“Our identity is framed in terms of street, neighbourhood, region, nation, biome — all are meaningful, alongside various forms of communities of interest”
My personal suspicion is that while this is certainly true and that these identities will all be meaningful, a generation from now the city identity will be the most important. Indeed, Dan Hill goes on to say that
“Europe has functioned via urban centres for millennia, rather longer than our modern understanding of states. In some respects, this is a more meaningful form of organisation than that relative latecomer, the nation state, for all the benefits that the latter has accrued.”
Dan makes the point that Manchester and Estonia are similar in population size and while we are all familiar with e-residency of the latter perhaps, rather as Gill Ringland suggests in her financial services scenarios for 2050, e-residency of desirable cities will become a valuable right and the basis for one of a number of demographic asset classes. He goes on to speculate, as I have done, on whether a new Hanseatic League or a new Mediterranean Economic Union might be viable structures. I’m not sure I agree with his views on EU e-residency (because the EU is rather an artificial structure) but it’s certainly an interesting position to discuss, not least because it forms a money-issuing community of the kind that I discuss.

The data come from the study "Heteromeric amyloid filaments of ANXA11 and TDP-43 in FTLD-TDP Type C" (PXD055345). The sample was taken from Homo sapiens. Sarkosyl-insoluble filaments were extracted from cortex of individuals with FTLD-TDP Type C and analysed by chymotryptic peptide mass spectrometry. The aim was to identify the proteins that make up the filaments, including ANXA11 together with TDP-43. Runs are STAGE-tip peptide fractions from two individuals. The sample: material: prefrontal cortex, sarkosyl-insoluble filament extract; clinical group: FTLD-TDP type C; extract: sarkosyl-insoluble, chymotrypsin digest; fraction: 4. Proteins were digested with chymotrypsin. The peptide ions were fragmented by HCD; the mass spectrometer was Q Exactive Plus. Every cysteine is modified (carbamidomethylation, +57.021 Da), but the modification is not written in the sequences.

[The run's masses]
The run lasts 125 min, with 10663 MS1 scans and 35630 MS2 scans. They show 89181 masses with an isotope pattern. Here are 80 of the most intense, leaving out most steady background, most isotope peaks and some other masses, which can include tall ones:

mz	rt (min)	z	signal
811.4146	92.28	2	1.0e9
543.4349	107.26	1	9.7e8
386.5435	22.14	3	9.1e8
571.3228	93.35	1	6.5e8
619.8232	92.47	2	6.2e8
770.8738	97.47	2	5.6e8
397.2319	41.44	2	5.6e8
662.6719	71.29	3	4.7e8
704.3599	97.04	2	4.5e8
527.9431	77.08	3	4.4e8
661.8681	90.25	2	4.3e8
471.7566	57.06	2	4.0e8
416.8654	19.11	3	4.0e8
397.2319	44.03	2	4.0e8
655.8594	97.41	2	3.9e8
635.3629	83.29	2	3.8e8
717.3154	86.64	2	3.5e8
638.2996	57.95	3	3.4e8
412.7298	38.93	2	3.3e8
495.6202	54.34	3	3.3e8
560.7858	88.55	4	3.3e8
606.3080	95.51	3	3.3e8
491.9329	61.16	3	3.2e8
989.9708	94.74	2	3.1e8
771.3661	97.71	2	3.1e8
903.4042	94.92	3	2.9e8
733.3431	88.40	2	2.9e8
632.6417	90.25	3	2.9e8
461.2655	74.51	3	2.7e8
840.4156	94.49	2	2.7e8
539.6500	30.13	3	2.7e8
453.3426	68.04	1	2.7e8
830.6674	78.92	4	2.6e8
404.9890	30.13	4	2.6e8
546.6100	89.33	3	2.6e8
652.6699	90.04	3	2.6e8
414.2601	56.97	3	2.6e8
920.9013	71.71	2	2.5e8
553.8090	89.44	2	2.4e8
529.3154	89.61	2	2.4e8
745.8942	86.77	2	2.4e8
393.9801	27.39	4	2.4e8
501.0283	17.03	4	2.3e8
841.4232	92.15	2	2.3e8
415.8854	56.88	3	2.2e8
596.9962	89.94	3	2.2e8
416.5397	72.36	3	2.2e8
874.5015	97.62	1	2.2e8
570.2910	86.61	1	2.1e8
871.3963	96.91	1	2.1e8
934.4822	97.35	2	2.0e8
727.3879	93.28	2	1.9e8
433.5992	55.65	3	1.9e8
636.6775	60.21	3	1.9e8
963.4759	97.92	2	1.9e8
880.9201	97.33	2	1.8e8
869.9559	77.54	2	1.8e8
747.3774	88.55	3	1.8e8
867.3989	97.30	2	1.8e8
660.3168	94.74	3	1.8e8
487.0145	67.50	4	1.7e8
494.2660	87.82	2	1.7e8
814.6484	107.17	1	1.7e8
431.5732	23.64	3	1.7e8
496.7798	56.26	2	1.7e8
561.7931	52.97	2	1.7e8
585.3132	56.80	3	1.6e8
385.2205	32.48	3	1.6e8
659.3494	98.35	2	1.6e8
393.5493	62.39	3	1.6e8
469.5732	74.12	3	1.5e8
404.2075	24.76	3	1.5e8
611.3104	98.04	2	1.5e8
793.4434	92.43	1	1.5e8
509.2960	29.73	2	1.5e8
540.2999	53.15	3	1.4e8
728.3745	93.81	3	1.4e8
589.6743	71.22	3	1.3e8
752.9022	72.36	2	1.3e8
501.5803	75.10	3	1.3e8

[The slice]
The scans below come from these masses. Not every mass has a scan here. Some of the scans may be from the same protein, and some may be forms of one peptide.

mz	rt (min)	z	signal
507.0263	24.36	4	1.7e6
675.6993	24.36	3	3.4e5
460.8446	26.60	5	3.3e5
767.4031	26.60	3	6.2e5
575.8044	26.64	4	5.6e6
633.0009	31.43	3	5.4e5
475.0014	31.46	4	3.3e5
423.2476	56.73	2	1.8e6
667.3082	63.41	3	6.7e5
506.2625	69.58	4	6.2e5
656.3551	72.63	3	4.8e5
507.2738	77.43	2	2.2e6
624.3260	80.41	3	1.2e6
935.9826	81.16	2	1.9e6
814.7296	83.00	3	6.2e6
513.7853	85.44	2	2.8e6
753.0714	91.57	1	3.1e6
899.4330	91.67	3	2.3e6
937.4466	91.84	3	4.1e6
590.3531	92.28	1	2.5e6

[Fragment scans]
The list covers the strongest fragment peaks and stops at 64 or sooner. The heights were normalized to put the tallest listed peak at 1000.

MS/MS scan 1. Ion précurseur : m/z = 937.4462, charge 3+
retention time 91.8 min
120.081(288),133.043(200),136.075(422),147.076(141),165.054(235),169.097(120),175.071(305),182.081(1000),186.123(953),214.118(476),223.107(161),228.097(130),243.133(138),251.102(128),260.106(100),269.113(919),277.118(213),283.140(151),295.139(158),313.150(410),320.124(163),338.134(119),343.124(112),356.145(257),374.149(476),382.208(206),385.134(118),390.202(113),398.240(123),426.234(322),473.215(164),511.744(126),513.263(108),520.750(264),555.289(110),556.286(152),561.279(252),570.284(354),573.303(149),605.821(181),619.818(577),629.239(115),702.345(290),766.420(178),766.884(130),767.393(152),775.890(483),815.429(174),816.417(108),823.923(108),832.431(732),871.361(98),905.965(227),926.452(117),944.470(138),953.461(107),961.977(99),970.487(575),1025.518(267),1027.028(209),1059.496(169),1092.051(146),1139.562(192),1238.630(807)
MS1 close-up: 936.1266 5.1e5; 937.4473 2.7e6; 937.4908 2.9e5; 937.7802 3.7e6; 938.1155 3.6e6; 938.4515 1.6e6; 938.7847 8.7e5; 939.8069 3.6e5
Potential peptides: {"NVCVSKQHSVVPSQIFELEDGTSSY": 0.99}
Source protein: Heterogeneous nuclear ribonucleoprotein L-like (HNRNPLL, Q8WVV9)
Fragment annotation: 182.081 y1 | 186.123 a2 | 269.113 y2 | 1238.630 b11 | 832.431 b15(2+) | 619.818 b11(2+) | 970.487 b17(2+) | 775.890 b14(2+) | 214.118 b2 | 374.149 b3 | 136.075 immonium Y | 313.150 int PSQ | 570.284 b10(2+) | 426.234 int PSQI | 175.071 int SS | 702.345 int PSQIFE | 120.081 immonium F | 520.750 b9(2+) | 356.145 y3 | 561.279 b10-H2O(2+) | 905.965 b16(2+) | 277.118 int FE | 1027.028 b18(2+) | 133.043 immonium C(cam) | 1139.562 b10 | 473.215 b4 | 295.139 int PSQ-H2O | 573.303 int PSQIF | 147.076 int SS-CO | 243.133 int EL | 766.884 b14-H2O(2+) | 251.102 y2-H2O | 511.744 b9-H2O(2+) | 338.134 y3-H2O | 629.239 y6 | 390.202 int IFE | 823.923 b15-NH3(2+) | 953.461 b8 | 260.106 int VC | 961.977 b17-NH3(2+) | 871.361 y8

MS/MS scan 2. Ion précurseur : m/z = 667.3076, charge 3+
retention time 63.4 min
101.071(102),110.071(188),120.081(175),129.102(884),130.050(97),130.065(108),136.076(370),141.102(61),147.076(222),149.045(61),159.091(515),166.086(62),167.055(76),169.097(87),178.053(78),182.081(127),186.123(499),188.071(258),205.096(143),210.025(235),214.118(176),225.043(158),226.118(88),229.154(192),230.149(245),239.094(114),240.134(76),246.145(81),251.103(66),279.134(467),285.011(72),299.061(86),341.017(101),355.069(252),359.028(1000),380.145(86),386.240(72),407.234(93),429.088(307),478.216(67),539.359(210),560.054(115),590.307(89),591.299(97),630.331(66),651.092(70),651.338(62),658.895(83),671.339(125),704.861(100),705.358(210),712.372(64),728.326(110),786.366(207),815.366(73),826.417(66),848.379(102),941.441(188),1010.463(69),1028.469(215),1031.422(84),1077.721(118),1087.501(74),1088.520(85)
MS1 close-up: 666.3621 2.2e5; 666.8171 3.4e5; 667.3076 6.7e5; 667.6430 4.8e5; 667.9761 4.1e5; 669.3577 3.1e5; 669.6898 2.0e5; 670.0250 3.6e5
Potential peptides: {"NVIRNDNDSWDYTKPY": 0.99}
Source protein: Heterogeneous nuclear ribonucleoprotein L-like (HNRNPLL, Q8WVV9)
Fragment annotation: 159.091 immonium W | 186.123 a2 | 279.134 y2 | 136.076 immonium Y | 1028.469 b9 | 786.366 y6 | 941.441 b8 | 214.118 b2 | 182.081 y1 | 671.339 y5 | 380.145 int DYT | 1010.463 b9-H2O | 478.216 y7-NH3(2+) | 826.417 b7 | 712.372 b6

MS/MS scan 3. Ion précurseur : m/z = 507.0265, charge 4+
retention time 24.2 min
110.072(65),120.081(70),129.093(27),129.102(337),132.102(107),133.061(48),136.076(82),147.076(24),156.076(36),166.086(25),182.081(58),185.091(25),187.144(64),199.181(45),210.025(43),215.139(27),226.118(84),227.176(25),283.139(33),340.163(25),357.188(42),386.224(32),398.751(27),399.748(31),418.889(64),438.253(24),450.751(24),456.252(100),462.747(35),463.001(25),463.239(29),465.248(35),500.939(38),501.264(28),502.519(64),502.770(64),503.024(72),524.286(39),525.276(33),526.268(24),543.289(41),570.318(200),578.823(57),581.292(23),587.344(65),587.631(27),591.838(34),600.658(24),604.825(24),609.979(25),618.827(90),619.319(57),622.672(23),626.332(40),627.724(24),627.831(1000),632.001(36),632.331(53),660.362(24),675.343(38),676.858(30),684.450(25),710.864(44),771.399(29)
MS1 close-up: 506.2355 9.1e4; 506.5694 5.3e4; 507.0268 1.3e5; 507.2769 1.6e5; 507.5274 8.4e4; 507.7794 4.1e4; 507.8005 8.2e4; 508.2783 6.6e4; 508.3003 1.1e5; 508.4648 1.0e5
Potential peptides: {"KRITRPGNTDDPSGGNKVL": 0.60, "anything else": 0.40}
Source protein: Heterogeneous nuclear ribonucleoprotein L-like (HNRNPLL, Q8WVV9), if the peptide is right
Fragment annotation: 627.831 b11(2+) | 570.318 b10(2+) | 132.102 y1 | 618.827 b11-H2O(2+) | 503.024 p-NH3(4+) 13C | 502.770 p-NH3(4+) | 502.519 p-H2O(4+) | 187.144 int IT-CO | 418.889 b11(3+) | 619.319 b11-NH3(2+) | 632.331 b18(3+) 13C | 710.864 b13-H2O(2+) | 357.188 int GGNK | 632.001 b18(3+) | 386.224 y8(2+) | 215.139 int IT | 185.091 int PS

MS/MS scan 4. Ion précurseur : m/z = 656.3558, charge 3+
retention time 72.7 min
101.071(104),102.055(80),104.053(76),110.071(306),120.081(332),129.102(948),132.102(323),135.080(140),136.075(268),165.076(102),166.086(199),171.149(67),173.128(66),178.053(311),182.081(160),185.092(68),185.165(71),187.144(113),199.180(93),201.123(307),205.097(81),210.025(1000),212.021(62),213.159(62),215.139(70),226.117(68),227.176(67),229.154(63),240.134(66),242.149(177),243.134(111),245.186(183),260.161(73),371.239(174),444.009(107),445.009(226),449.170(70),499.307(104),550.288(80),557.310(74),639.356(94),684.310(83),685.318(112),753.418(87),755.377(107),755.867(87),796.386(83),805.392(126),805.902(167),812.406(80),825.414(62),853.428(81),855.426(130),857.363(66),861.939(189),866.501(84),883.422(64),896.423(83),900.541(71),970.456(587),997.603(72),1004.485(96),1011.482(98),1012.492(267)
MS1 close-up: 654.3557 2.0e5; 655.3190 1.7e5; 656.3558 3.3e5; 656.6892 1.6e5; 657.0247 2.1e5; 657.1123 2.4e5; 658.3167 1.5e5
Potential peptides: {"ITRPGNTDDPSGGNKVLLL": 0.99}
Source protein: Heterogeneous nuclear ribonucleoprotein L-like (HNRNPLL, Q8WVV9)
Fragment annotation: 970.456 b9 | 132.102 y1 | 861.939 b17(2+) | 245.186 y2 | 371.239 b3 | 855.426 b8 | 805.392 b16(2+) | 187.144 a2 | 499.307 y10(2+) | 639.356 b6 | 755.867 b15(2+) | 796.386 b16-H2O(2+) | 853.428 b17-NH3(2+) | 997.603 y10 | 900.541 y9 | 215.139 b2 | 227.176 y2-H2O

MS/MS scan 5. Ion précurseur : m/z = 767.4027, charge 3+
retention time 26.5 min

My general view is that we are returning to Harari’s “local traditions, intimate relations and human values” as the basis for trade because those new technologies (mobile phones, social networks and so on) mean that we can recreate the clan, the widespread and diffuse memory of obligations, on a population scale. Hence it is not implausible to imagine that new forms of money will arise that map more closely to the values of the communities they serve.
One last thing. Those communities will not be limited to people. Much if not most trade will be between machines, between my car and your garage door, between my flying car and your Amazon drone. We might see communities of robots developing their own money to reflect their own values. Will we be allowed to use it? I don’t see anyone in Star Trek using money, but something must be going on in the background to allow my starship to use your scarce crystals for power. I don’t claim to have all, or indeed any, of the answers but I hope that my framing of the questions will help you to think more clearly about an inevitable future of more identities and more monies.
By the way, you can buy an advance copy of the new book (which will be launched officially at Money2020 in Copenhagen next month) for the giveaway price of £17.50 if you can put up with having a copy signed by me. The pristine, signature-free copies are £22.50. Run, don’t walk, over to London Publishing Partnership and reserve your copy now.